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Anti-ISIL Strategy Working, Needs Patience, Austin Says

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The strategy against the Islamic State of Iraq and the Levant is working, but degrading and destroying the terror group will require “strategic patience,” Army Gen. Lloyd J. Austin III said today.

Austin, the commander of U.S. Central Command, told reporters at the Pentagon that Iraq remains the focus of operations for his command and the airstrikes against ISIL in Iraq are having an effect.

“The things that we’re doing right now in Syria are being done primarily to shape the conditions in Iraq,” Austin said. “Once the Iraqis are able to get a better handle on the situation inside of their country and regain control of their border, that will help to localize the problems a bit more.”

Airstrikes having effect

The airstrikes are having a decided effect on ISIL, the general said, but they’re just one part of the total U.S. whole-of-government effort in the region.

“We are enabling the efforts of the Iraqis in their fight against ISIL, acknowledging that, in addition to halting ISIL’s advance, the Iraqis must secure the border,” he said. “They must regenerate and restructure their forces to ensure that they are able to provide for the sovereignty of their country going forward. And this represents our main focus right now -- enabling the efforts of the Iraqis.”

The airstrikes are targeting specific ISIL capabilities, Austin said. The strikes focus on ISIL command and control capabilities, the terror group’s ability to project combat power, and sustainment capabilities. The coalition is very careful to not cause civilian casualties in the attacks.

“Had we killed a lot of innocent civilians, and specifically in Sunni areas, I think that it is fair to say that we would be in a much different place at this point,” the general said. “But because we’ve done this the right way, we’ve secured the support of our Sunni Arab partners in the region. And together, we are making progress.”

The strikes have taken out ISIL's communications equipment and their command centers, Austin said. Airpower has also hit vehicle parks, taking out enemy tanks, artillery, and armored personnel carriers.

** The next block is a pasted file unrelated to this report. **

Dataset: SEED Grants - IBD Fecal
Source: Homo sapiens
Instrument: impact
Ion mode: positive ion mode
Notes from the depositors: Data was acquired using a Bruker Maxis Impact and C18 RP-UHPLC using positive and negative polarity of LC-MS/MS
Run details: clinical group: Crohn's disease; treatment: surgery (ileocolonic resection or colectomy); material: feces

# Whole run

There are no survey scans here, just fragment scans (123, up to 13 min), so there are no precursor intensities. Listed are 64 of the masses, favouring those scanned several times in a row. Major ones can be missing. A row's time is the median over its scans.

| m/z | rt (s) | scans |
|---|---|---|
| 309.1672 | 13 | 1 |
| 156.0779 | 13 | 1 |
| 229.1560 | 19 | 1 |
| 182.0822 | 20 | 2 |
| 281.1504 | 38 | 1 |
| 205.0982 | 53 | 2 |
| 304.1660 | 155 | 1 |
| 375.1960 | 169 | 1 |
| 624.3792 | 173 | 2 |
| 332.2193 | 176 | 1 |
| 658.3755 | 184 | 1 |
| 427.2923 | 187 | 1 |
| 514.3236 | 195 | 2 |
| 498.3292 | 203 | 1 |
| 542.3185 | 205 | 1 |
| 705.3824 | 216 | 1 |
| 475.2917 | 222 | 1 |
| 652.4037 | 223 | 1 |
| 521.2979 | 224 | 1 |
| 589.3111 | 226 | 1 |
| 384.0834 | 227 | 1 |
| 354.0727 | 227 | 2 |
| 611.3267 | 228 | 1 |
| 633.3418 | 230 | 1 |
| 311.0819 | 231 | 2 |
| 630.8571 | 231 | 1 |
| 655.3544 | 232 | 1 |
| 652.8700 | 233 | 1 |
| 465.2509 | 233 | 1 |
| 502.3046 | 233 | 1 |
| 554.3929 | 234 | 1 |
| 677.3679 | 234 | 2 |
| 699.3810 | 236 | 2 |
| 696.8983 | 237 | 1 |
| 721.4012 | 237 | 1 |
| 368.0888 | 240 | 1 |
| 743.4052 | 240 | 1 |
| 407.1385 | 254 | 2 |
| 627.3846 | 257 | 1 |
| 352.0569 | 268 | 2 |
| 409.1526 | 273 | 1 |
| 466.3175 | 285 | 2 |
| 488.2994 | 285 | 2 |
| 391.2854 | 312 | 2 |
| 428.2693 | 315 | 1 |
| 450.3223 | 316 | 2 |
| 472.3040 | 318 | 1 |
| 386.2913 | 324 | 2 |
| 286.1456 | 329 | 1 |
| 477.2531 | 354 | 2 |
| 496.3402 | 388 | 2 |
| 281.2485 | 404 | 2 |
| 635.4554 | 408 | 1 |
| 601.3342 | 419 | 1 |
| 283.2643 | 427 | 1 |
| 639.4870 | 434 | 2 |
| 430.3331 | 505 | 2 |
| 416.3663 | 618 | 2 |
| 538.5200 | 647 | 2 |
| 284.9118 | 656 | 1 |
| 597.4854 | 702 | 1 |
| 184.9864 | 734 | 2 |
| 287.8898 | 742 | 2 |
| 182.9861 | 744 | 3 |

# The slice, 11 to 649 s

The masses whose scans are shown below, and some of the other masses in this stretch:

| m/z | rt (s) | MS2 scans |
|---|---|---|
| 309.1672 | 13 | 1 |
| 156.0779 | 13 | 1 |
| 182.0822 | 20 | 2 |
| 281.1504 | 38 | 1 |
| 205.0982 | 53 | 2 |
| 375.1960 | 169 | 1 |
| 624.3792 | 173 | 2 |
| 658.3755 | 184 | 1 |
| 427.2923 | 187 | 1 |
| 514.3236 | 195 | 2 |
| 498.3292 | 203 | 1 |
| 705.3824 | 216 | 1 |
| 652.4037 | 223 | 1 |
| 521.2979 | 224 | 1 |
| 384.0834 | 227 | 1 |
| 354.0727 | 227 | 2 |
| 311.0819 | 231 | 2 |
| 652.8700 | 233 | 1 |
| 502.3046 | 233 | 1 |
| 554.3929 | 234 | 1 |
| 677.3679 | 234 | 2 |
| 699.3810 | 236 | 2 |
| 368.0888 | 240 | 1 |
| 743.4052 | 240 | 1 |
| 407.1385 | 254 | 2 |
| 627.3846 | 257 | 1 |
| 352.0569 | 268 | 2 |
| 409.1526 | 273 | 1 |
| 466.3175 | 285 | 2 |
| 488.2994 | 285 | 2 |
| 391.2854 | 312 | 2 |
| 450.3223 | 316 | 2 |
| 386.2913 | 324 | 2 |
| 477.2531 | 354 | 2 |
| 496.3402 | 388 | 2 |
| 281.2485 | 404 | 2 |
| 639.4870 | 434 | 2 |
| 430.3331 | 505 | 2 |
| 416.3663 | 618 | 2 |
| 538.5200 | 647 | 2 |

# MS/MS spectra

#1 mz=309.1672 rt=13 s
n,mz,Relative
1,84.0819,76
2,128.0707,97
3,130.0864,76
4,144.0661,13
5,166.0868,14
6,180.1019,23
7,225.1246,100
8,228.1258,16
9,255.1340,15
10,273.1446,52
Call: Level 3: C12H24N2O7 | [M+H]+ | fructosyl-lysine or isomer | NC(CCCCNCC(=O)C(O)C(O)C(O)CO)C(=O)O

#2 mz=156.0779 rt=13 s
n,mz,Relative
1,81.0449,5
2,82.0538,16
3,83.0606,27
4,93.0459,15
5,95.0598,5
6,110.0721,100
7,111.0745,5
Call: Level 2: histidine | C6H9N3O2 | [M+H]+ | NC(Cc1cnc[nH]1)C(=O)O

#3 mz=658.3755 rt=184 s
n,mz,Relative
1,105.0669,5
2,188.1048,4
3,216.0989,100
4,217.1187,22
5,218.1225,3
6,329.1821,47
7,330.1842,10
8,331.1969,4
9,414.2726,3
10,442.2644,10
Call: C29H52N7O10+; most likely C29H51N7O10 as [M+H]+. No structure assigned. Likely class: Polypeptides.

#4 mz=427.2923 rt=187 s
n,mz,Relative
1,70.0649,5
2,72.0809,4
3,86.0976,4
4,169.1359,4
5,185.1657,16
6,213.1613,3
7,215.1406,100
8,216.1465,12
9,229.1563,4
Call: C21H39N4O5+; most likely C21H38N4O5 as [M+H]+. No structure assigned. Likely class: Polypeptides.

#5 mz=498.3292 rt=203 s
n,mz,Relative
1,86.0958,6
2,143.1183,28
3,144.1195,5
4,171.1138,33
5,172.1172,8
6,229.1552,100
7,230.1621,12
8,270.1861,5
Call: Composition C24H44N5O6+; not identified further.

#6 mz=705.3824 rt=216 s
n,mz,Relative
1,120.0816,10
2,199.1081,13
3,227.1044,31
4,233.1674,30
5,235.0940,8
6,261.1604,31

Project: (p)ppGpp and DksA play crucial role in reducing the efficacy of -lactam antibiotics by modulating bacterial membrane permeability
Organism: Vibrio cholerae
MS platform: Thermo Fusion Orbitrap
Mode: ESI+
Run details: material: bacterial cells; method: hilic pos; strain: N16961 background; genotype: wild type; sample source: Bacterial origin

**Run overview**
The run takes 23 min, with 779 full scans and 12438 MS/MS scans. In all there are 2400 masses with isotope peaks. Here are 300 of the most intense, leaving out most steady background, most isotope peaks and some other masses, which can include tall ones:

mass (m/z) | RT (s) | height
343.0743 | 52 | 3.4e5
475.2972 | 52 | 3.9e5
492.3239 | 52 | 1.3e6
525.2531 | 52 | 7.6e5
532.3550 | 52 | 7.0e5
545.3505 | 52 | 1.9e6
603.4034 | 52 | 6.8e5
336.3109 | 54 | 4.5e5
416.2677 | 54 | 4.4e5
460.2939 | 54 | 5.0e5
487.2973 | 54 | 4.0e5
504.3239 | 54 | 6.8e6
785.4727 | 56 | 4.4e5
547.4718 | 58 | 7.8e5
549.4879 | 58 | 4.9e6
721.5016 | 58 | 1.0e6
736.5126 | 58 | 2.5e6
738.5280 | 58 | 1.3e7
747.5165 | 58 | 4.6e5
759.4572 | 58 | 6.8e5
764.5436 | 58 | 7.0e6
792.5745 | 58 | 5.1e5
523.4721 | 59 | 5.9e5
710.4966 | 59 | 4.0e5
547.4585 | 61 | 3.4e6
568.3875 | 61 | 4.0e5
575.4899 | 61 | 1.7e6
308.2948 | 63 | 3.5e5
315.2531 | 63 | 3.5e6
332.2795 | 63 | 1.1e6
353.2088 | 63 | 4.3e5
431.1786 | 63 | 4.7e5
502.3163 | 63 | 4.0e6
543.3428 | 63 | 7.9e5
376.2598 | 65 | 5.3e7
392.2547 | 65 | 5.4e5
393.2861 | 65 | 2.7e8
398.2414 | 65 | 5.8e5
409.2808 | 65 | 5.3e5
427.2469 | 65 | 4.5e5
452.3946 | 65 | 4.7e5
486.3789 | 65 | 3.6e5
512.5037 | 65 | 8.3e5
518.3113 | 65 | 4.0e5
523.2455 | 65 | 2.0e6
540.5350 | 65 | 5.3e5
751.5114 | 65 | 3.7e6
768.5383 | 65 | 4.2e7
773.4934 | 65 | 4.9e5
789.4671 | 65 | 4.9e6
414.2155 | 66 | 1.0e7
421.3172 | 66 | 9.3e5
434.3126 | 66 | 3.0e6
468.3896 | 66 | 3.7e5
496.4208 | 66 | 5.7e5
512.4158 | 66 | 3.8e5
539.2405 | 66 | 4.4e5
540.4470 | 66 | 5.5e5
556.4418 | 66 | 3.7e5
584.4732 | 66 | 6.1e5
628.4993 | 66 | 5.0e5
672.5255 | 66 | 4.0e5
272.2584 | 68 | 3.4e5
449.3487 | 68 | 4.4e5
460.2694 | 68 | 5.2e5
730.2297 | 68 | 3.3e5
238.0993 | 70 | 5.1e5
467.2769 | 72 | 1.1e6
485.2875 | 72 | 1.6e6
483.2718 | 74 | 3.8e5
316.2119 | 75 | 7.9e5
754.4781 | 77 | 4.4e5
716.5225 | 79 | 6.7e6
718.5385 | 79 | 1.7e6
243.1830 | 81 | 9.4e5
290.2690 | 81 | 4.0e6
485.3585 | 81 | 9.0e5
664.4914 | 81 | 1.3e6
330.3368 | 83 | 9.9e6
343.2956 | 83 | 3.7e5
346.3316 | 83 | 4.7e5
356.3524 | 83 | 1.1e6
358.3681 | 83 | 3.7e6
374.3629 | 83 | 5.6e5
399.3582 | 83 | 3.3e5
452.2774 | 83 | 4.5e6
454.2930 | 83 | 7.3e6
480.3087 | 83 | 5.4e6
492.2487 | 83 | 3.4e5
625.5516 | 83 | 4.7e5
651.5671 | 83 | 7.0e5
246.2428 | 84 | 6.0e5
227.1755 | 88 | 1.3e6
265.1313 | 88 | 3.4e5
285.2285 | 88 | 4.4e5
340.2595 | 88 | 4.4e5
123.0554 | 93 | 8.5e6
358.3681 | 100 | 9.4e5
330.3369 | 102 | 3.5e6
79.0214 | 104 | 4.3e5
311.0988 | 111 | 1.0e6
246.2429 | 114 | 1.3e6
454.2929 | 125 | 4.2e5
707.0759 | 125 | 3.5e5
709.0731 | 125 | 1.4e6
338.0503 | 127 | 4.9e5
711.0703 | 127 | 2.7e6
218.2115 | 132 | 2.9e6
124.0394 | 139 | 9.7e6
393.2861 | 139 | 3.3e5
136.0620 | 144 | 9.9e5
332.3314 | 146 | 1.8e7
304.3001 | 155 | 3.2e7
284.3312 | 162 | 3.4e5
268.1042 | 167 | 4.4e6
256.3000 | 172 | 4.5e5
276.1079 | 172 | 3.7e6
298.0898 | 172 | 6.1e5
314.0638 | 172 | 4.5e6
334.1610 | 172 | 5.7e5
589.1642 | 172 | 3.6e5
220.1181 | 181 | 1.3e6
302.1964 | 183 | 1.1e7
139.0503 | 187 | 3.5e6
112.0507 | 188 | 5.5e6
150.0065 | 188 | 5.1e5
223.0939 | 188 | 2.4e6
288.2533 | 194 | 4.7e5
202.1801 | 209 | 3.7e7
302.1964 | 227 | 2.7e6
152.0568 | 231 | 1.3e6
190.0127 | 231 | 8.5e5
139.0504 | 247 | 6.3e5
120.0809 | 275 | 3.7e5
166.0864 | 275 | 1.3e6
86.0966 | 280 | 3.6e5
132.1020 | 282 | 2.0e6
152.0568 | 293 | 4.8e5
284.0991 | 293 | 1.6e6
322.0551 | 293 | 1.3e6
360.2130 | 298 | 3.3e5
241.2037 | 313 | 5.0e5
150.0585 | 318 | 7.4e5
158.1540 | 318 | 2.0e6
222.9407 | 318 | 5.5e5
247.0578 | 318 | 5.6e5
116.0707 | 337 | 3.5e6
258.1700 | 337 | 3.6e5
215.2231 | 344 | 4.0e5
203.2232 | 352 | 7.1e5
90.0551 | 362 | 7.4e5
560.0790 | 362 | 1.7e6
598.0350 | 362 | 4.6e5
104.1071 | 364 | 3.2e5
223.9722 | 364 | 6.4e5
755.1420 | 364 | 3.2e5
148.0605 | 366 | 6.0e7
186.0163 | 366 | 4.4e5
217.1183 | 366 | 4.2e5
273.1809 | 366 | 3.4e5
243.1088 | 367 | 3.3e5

Eliminating oil financing

The strikes also hit the underpinning of ISIL financial power, taking out oil refineries under ISIL control, the general said.

“By striking these types of facilities, we reduce their ability to generate the funds and the fuel required to sustain their operations,” Austin said. “And we are having the desired effects.”

Centcom believes the strikes are having an effect not only via battle damage assessments, but by changes in the enemy’s behavior and tactics, he said.

“We’re no longer seeing them move around the country in large convoys,” the general said. “Now they’re mostly traveling in civilian vehicles in smaller numbers. This is hindering their ability to mass and to shift combat power.”

ISIL also altered methods of communication, he said, which is inhibiting the terror group’s ability to coordinate and synchronize efforts.

Airstrikes will continue to degrade ISIL and Iraqi forces will continue to gain strength and cohesion, Austin said.

“We must remain focused and disciplined in our approach,” he said. “Most important, we must maintain strategic patience going forward. The campaign to destroy ISIL will take time and there will be occasional setbacks along the way, and particularly in these early stages of the campaign as we coach and mentor a force that is actively working to regenerate capability after years of neglect and poor leadership.”

The United States is in this effort for the long haul, the general said.

“We intend to defeat and ultimately destroy ISIL,” Austin said. “Even more important, we want to change conditions inside of Iraq and Syria so that what we see happening there now does not happen again in the future.”

(Follow Jim Garamone on Twitter: @garamoneDoDNews)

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